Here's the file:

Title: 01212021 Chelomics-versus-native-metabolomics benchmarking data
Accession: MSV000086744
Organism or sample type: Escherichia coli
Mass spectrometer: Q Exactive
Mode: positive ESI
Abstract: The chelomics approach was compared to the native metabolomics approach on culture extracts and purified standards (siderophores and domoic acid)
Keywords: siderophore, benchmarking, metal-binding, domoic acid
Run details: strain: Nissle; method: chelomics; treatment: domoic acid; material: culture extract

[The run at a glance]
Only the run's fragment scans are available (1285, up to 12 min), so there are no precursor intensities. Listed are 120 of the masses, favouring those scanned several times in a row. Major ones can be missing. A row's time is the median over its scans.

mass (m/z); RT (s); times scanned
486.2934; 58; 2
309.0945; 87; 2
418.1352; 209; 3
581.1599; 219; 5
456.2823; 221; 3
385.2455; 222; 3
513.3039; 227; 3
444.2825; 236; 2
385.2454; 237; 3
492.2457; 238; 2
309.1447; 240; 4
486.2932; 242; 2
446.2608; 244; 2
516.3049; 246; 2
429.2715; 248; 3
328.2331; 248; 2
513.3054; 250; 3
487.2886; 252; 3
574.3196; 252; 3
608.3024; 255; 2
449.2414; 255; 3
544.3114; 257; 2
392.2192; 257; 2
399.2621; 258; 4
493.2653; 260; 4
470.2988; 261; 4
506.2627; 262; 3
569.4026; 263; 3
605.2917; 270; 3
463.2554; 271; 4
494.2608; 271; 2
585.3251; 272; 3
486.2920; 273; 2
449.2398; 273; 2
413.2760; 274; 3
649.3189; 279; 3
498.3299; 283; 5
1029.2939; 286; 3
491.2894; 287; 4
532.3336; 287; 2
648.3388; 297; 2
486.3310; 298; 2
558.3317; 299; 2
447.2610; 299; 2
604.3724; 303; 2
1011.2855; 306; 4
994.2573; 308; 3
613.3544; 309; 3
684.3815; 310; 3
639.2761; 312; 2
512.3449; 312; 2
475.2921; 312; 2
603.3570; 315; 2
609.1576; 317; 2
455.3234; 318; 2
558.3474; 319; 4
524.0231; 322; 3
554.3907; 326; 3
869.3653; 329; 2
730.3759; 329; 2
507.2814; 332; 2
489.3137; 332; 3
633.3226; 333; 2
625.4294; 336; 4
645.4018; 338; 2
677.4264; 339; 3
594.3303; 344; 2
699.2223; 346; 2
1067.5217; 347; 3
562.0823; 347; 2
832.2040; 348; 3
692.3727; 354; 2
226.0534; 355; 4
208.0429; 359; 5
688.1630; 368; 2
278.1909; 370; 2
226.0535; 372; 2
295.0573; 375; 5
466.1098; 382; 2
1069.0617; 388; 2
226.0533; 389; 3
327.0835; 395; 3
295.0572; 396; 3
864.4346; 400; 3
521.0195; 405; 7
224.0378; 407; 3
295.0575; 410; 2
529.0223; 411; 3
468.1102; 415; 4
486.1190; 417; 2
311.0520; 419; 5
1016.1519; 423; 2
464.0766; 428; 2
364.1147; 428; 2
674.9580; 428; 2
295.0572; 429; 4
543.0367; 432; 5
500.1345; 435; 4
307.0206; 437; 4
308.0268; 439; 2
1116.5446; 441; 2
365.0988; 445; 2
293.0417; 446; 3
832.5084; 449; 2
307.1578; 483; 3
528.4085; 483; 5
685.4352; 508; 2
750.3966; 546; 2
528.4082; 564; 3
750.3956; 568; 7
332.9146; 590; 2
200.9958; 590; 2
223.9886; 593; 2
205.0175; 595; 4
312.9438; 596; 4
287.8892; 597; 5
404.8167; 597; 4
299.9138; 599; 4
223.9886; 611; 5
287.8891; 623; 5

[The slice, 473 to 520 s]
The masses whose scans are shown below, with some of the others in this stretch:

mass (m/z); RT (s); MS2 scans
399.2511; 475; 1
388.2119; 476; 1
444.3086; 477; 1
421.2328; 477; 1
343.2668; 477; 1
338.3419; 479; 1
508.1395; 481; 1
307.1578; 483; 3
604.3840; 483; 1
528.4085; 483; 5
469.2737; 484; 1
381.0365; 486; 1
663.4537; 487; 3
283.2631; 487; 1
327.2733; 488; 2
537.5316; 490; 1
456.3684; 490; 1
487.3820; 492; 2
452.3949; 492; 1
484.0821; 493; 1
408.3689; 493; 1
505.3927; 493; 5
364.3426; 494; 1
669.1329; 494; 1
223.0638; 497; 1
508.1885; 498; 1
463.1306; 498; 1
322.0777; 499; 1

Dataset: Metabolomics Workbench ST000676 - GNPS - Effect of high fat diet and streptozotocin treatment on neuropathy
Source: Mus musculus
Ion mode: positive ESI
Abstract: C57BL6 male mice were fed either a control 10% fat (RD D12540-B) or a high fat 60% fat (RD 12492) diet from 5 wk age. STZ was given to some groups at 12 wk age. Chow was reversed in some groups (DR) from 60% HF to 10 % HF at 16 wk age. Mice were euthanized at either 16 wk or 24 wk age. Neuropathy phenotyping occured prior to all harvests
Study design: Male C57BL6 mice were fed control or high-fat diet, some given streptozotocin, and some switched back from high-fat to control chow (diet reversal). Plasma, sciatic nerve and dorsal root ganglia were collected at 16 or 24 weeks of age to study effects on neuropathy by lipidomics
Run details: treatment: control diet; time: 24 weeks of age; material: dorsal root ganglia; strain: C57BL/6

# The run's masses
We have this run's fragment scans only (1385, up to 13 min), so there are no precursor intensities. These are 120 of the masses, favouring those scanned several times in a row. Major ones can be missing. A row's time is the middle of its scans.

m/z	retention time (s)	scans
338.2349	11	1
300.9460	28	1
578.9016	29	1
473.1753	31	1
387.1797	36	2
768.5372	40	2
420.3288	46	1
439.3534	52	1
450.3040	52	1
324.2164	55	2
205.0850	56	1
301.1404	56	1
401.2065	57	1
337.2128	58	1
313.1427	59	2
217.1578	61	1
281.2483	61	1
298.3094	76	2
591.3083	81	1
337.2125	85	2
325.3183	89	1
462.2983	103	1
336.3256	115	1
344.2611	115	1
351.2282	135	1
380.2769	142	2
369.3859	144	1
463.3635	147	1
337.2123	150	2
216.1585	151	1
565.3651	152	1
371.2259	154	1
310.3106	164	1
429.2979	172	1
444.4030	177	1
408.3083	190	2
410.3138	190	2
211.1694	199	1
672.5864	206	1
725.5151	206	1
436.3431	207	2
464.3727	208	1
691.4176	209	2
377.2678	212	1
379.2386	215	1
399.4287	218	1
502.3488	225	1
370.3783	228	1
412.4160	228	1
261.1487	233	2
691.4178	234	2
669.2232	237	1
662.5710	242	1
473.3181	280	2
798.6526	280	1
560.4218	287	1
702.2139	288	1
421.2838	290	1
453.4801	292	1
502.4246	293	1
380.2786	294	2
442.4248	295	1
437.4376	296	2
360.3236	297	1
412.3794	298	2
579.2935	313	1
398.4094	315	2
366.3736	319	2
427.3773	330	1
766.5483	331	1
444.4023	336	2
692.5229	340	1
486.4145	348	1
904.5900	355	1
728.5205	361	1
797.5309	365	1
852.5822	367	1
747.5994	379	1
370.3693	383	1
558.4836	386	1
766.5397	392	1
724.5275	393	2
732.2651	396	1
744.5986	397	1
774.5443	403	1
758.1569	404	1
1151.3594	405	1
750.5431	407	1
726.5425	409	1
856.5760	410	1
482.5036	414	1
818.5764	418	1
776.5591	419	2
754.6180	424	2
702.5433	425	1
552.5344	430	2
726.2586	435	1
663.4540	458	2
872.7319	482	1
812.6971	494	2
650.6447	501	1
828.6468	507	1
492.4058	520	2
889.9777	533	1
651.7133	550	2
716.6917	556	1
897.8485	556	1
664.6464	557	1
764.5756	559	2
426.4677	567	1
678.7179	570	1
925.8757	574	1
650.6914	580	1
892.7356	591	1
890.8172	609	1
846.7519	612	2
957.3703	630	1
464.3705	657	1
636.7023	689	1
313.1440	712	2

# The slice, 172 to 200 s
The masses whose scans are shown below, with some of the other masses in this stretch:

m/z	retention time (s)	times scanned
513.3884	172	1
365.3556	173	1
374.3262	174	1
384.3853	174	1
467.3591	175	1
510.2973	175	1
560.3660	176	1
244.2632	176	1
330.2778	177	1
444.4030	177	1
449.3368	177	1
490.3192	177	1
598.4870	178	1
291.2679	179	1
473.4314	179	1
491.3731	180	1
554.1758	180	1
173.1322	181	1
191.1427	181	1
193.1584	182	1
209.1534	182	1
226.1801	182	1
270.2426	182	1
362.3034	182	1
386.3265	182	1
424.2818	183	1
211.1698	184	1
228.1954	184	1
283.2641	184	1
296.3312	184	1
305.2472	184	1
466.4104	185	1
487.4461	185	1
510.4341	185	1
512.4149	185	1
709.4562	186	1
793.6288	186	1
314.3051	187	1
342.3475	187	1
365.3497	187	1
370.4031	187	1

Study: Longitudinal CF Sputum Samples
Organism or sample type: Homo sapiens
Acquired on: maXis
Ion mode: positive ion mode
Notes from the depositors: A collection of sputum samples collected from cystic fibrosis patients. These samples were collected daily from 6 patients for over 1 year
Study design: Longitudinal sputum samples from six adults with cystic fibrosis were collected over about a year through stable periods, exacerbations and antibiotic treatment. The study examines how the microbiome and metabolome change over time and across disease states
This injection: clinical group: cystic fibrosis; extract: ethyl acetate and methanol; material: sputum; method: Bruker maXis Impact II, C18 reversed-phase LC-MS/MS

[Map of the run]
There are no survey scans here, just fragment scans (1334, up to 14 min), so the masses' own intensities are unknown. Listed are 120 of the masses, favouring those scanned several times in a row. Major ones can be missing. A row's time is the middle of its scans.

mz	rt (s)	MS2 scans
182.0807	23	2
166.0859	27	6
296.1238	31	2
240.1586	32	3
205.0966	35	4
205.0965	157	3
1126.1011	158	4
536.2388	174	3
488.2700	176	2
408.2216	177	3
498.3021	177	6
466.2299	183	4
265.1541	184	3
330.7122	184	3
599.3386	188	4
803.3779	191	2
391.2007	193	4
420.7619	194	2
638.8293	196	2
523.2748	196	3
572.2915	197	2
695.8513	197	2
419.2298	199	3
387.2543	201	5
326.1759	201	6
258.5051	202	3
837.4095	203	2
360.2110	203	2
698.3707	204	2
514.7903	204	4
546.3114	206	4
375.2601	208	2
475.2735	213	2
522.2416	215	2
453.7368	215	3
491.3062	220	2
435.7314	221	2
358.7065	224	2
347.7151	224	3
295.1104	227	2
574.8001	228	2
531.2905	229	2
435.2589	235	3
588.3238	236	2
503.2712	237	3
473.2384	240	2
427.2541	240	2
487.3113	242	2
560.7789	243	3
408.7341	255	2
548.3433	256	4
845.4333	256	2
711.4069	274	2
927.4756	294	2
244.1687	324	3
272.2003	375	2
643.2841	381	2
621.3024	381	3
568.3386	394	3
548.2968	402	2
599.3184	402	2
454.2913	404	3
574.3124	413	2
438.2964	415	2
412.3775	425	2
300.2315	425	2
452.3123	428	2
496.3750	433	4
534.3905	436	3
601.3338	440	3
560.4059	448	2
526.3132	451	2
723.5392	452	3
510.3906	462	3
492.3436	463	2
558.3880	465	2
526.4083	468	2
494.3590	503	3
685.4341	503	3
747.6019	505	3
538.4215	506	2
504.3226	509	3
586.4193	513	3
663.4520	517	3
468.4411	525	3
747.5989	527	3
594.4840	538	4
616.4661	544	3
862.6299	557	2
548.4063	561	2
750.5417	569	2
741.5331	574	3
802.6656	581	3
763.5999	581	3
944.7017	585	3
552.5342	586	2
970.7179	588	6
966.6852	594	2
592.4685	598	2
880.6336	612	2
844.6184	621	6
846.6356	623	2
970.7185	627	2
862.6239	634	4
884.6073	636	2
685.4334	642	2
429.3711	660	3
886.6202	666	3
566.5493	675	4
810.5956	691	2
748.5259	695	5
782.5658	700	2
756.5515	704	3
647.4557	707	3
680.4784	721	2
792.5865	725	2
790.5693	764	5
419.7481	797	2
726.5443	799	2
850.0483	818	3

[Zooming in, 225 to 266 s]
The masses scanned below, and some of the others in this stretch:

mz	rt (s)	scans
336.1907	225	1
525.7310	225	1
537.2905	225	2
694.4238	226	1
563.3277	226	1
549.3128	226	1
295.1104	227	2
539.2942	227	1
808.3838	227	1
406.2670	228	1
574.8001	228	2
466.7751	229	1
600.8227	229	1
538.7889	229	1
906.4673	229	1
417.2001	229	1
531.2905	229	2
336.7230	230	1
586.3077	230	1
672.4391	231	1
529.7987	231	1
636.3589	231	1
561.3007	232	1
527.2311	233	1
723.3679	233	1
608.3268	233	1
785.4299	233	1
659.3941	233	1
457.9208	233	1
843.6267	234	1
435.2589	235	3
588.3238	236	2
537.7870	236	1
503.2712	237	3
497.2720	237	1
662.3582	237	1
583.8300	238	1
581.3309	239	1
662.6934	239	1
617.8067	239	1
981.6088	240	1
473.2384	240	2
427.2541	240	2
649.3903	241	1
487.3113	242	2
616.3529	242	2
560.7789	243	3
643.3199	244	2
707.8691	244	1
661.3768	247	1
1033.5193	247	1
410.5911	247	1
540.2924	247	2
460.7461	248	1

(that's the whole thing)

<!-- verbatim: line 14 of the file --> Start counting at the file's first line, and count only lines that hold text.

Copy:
418.1352; 209; 3